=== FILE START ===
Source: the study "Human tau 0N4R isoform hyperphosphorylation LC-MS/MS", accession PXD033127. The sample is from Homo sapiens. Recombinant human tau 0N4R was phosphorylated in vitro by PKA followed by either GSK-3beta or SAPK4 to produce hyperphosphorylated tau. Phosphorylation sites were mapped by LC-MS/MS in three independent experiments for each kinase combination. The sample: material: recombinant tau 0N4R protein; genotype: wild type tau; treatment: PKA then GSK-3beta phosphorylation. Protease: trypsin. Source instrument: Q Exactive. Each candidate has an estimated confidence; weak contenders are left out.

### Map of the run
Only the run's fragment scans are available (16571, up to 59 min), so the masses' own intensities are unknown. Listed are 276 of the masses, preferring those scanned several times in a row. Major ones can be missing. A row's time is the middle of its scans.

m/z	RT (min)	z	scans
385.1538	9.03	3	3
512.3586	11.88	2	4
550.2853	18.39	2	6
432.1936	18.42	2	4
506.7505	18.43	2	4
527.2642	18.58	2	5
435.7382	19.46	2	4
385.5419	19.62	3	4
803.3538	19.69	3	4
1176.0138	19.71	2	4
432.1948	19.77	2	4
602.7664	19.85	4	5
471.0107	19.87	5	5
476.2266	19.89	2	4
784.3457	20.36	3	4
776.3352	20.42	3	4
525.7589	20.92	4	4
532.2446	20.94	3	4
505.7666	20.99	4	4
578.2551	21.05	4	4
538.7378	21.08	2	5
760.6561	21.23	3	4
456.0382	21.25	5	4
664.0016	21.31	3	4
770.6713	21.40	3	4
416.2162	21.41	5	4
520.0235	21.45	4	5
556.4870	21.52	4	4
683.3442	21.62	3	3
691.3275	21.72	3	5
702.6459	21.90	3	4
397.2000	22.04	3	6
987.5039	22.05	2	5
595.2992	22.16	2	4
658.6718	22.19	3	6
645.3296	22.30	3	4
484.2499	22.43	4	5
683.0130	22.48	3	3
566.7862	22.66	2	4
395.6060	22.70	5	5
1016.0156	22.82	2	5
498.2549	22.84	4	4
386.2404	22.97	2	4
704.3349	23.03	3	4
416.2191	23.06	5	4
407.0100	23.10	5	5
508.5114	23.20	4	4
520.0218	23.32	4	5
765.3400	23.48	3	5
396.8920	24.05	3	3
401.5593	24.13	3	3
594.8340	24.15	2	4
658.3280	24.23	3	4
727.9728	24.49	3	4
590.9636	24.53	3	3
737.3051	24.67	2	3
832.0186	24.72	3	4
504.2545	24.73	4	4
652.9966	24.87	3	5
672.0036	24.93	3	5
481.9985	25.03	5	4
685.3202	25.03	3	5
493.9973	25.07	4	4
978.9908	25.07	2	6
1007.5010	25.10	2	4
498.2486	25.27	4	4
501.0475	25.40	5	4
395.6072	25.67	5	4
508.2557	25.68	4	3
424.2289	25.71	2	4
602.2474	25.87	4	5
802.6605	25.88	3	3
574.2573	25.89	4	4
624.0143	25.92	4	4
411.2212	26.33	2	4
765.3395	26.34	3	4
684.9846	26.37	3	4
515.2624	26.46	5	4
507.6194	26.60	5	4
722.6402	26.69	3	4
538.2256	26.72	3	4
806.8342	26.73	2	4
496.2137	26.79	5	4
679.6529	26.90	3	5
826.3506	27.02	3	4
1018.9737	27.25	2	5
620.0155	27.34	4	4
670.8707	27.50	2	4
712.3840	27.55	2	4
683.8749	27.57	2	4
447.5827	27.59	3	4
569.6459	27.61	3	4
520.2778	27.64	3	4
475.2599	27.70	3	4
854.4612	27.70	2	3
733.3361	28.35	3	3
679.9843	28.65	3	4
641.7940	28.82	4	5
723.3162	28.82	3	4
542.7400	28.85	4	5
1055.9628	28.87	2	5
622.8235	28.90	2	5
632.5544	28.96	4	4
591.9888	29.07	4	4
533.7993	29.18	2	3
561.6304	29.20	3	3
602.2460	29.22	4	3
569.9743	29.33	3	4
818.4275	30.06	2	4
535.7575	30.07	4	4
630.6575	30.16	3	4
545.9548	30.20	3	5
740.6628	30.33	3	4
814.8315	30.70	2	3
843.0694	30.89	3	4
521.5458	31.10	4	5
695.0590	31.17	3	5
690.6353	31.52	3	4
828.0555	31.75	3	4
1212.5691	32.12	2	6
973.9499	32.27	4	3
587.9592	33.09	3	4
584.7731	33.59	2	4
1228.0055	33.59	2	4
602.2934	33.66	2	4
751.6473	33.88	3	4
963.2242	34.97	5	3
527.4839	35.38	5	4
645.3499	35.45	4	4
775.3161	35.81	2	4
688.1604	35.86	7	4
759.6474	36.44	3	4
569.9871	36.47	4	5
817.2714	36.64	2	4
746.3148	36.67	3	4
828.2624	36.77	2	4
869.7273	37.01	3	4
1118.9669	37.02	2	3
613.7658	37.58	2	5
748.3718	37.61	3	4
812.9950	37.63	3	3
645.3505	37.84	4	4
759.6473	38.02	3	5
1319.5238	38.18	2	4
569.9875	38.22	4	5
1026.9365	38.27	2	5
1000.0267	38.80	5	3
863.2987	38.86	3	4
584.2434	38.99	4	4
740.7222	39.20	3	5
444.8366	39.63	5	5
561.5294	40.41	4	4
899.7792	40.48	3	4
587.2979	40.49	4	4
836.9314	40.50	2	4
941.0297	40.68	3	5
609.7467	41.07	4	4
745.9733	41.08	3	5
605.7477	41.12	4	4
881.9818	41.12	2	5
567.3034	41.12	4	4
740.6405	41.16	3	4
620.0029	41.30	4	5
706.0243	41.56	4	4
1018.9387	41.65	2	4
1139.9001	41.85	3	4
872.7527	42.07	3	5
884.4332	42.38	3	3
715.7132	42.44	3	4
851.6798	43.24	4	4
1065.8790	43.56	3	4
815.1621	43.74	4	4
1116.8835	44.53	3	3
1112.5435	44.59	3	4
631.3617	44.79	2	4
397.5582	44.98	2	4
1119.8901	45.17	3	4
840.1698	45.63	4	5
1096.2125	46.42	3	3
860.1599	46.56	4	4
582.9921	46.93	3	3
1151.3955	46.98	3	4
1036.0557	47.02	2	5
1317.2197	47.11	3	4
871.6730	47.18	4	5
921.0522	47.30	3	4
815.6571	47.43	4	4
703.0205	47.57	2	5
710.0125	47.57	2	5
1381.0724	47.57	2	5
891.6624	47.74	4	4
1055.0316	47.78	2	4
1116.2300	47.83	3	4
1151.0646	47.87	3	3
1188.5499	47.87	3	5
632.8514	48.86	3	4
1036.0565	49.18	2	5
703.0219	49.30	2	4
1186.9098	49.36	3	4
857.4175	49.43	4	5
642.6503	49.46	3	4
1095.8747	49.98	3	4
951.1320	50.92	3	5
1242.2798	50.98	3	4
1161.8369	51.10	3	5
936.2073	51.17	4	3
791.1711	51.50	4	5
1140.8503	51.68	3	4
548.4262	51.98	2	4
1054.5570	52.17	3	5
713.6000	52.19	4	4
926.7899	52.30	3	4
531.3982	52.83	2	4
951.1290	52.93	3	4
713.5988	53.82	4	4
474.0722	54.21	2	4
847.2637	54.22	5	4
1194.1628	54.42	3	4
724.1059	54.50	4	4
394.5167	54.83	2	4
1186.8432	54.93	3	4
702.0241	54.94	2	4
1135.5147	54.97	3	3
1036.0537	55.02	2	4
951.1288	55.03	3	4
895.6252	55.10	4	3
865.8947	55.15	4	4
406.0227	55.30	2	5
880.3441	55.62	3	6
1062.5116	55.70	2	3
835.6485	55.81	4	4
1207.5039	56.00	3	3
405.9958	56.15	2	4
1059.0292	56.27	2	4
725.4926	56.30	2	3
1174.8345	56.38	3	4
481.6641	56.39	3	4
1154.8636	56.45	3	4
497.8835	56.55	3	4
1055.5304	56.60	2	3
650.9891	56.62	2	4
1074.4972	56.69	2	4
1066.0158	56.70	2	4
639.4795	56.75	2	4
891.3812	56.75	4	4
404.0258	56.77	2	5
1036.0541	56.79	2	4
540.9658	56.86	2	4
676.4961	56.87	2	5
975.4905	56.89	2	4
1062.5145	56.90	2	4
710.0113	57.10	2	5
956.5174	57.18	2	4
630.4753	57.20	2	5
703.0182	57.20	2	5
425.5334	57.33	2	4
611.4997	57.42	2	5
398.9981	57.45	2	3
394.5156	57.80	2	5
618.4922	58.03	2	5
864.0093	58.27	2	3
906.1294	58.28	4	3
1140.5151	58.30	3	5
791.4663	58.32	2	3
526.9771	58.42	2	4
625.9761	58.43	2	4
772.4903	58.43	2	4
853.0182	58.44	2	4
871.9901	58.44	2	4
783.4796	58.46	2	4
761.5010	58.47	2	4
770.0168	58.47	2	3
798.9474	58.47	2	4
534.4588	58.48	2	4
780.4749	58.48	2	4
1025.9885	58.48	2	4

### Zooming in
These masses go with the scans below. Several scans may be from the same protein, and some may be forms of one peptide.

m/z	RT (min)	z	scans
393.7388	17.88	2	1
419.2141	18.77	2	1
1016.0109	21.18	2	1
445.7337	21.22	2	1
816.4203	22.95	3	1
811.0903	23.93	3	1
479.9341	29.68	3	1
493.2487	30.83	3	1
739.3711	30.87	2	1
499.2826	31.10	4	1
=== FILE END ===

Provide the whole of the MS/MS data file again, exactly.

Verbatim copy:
Source: the study "Human tau 0N4R isoform hyperphosphorylation LC-MS/MS", accession PXD033127. The sample is from Homo sapiens. Recombinant human tau 0N4R was phosphorylated in vitro by PKA followed by either GSK-3beta or SAPK4 to produce hyperphosphorylated tau. Phosphorylation sites were mapped by LC-MS/MS in three independent experiments for each kinase combination. The sample: material: recombinant tau 0N4R protein; genotype: wild type tau; treatment: PKA then GSK-3beta phosphorylation. Protease: trypsin. Source instrument: Q Exactive. Each candidate has an estimated confidence; weak contenders are left out.

### Map of the run
Only the run's fragment scans are available (16571, up to 59 min), so the masses' own intensities are unknown. Listed are 276 of the masses, preferring those scanned several times in a row. Major ones can be missing. A row's time is the middle of its scans.

m/z	RT (min)	z	scans
385.1538	9.03	3	3
512.3586	11.88	2	4
550.2853	18.39	2	6
432.1936	18.42	2	4
506.7505	18.43	2	4
527.2642	18.58	2	5
435.7382	19.46	2	4
385.5419	19.62	3	4
803.3538	19.69	3	4
1176.0138	19.71	2	4
432.1948	19.77	2	4
602.7664	19.85	4	5
471.0107	19.87	5	5
476.2266	19.89	2	4
784.3457	20.36	3	4
776.3352	20.42	3	4
525.7589	20.92	4	4
532.2446	20.94	3	4
505.7666	20.99	4	4
578.2551	21.05	4	4
538.7378	21.08	2	5
760.6561	21.23	3	4
456.0382	21.25	5	4
664.0016	21.31	3	4
770.6713	21.40	3	4
416.2162	21.41	5	4
520.0235	21.45	4	5
556.4870	21.52	4	4
683.3442	21.62	3	3
691.3275	21.72	3	5
702.6459	21.90	3	4
397.2000	22.04	3	6
987.5039	22.05	2	5
595.2992	22.16	2	4
658.6718	22.19	3	6
645.3296	22.30	3	4
484.2499	22.43	4	5
683.0130	22.48	3	3
566.7862	22.66	2	4
395.6060	22.70	5	5
1016.0156	22.82	2	5
498.2549	22.84	4	4
386.2404	22.97	2	4
704.3349	23.03	3	4
416.2191	23.06	5	4
407.0100	23.10	5	5
508.5114	23.20	4	4
520.0218	23.32	4	5
765.3400	23.48	3	5
396.8920	24.05	3	3
401.5593	24.13	3	3
594.8340	24.15	2	4
658.3280	24.23	3	4
727.9728	24.49	3	4
590.9636	24.53	3	3
737.3051	24.67	2	3
832.0186	24.72	3	4
504.2545	24.73	4	4
652.9966	24.87	3	5
672.0036	24.93	3	5
481.9985	25.03	5	4
685.3202	25.03	3	5
493.9973	25.07	4	4
978.9908	25.07	2	6
1007.5010	25.10	2	4
498.2486	25.27	4	4
501.0475	25.40	5	4
395.6072	25.67	5	4
508.2557	25.68	4	3
424.2289	25.71	2	4
602.2474	25.87	4	5
802.6605	25.88	3	3
574.2573	25.89	4	4
624.0143	25.92	4	4
411.2212	26.33	2	4
765.3395	26.34	3	4
684.9846	26.37	3	4
515.2624	26.46	5	4
507.6194	26.60	5	4
722.6402	26.69	3	4
538.2256	26.72	3	4
806.8342	26.73	2	4
496.2137	26.79	5	4
679.6529	26.90	3	5
826.3506	27.02	3	4
1018.9737	27.25	2	5
620.0155	27.34	4	4
670.8707	27.50	2	4
712.3840	27.55	2	4
683.8749	27.57	2	4
447.5827	27.59	3	4
569.6459	27.61	3	4
520.2778	27.64	3	4
475.2599	27.70	3	4
854.4612	27.70	2	3
733.3361	28.35	3	3
679.9843	28.65	3	4
641.7940	28.82	4	5
723.3162	28.82	3	4
542.7400	28.85	4	5
1055.9628	28.87	2	5
622.8235	28.90	2	5
632.5544	28.96	4	4
591.9888	29.07	4	4
533.7993	29.18	2	3
561.6304	29.20	3	3
602.2460	29.22	4	3
569.9743	29.33	3	4
818.4275	30.06	2	4
535.7575	30.07	4	4
630.6575	30.16	3	4
545.9548	30.20	3	5
740.6628	30.33	3	4
814.8315	30.70	2	3
843.0694	30.89	3	4
521.5458	31.10	4	5
695.0590	31.17	3	5
690.6353	31.52	3	4
828.0555	31.75	3	4
1212.5691	32.12	2	6
973.9499	32.27	4	3
587.9592	33.09	3	4
584.7731	33.59	2	4
1228.0055	33.59	2	4
602.2934	33.66	2	4
751.6473	33.88	3	4
963.2242	34.97	5	3
527.4839	35.38	5	4
645.3499	35.45	4	4
775.3161	35.81	2	4
688.1604	35.86	7	4
759.6474	36.44	3	4
569.9871	36.47	4	5
817.2714	36.64	2	4
746.3148	36.67	3	4
828.2624	36.77	2	4
869.7273	37.01	3	4
1118.9669	37.02	2	3
613.7658	37.58	2	5
748.3718	37.61	3	4
812.9950	37.63	3	3
645.3505	37.84	4	4
759.6473	38.02	3	5
1319.5238	38.18	2	4
569.9875	38.22	4	5
1026.9365	38.27	2	5
1000.0267	38.80	5	3
863.2987	38.86	3	4
584.2434	38.99	4	4
740.7222	39.20	3	5
444.8366	39.63	5	5
561.5294	40.41	4	4
899.7792	40.48	3	4
587.2979	40.49	4	4
836.9314	40.50	2	4
941.0297	40.68	3	5
609.7467	41.07	4	4
745.9733	41.08	3	5
605.7477	41.12	4	4
881.9818	41.12	2	5
567.3034	41.12	4	4
740.6405	41.16	3	4
620.0029	41.30	4	5
706.0243	41.56	4	4
1018.9387	41.65	2	4
1139.9001	41.85	3	4
872.7527	42.07	3	5
884.4332	42.38	3	3
715.7132	42.44	3	4
851.6798	43.24	4	4
1065.8790	43.56	3	4
815.1621	43.74	4	4
1116.8835	44.53	3	3
1112.5435	44.59	3	4
631.3617	44.79	2	4
397.5582	44.98	2	4
1119.8901	45.17	3	4
840.1698	45.63	4	5
1096.2125	46.42	3	3
860.1599	46.56	4	4
582.9921	46.93	3	3
1151.3955	46.98	3	4
1036.0557	47.02	2	5
1317.2197	47.11	3	4
871.6730	47.18	4	5
921.0522	47.30	3	4
815.6571	47.43	4	4
703.0205	47.57	2	5
710.0125	47.57	2	5
1381.0724	47.57	2	5
891.6624	47.74	4	4
1055.0316	47.78	2	4
1116.2300	47.83	3	4
1151.0646	47.87	3	3
1188.5499	47.87	3	5
632.8514	48.86	3	4
1036.0565	49.18	2	5
703.0219	49.30	2	4
1186.9098	49.36	3	4
857.4175	49.43	4	5
642.6503	49.46	3	4
1095.8747	49.98	3	4
951.1320	50.92	3	5
1242.2798	50.98	3	4
1161.8369	51.10	3	5
936.2073	51.17	4	3
791.1711	51.50	4	5
1140.8503	51.68	3	4
548.4262	51.98	2	4
1054.5570	52.17	3	5
713.6000	52.19	4	4
926.7899	52.30	3	4
531.3982	52.83	2	4
951.1290	52.93	3	4
713.5988	53.82	4	4
474.0722	54.21	2	4
847.2637	54.22	5	4
1194.1628	54.42	3	4
724.1059	54.50	4	4
394.5167	54.83	2	4
1186.8432	54.93	3	4
702.0241	54.94	2	4
1135.5147	54.97	3	3
1036.0537	55.02	2	4
951.1288	55.03	3	4
895.6252	55.10	4	3
865.8947	55.15	4	4
406.0227	55.30	2	5
880.3441	55.62	3	6
1062.5116	55.70	2	3
835.6485	55.81	4	4
1207.5039	56.00	3	3
405.9958	56.15	2	4
1059.0292	56.27	2	4
725.4926	56.30	2	3
1174.8345	56.38	3	4
481.6641	56.39	3	4
1154.8636	56.45	3	4
497.8835	56.55	3	4
1055.5304	56.60	2	3
650.9891	56.62	2	4
1074.4972	56.69	2	4
1066.0158	56.70	2	4
639.4795	56.75	2	4
891.3812	56.75	4	4
404.0258	56.77	2	5
1036.0541	56.79	2	4
540.9658	56.86	2	4
676.4961	56.87	2	5
975.4905	56.89	2	4
1062.5145	56.90	2	4
710.0113	57.10	2	5
956.5174	57.18	2	4
630.4753	57.20	2	5
703.0182	57.20	2	5
425.5334	57.33	2	4
611.4997	57.42	2	5
398.9981	57.45	2	3
394.5156	57.80	2	5
618.4922	58.03	2	5
864.0093	58.27	2	3
906.1294	58.28	4	3
1140.5151	58.30	3	5
791.4663	58.32	2	3
526.9771	58.42	2	4
625.9761	58.43	2	4
772.4903	58.43	2	4
853.0182	58.44	2	4
871.9901	58.44	2	4
783.4796	58.46	2	4
761.5010	58.47	2	4
770.0168	58.47	2	3
798.9474	58.47	2	4
534.4588	58.48	2	4
780.4749	58.48	2	4
1025.9885	58.48	2	4

### Zooming in
These masses go with the scans below. Several scans may be from the same protein, and some may be forms of one peptide.

m/z	RT (min)	z	scans
393.7388	17.88	2	1
419.2141	18.77	2	1
1016.0109	21.18	2	1
445.7337	21.22	2	1
816.4203	22.95	3	1
811.0903	23.93	3	1
479.9341	29.68	3	1
493.2487	30.83	3	1
739.3711	30.87	2	1
499.2826	31.10	4	1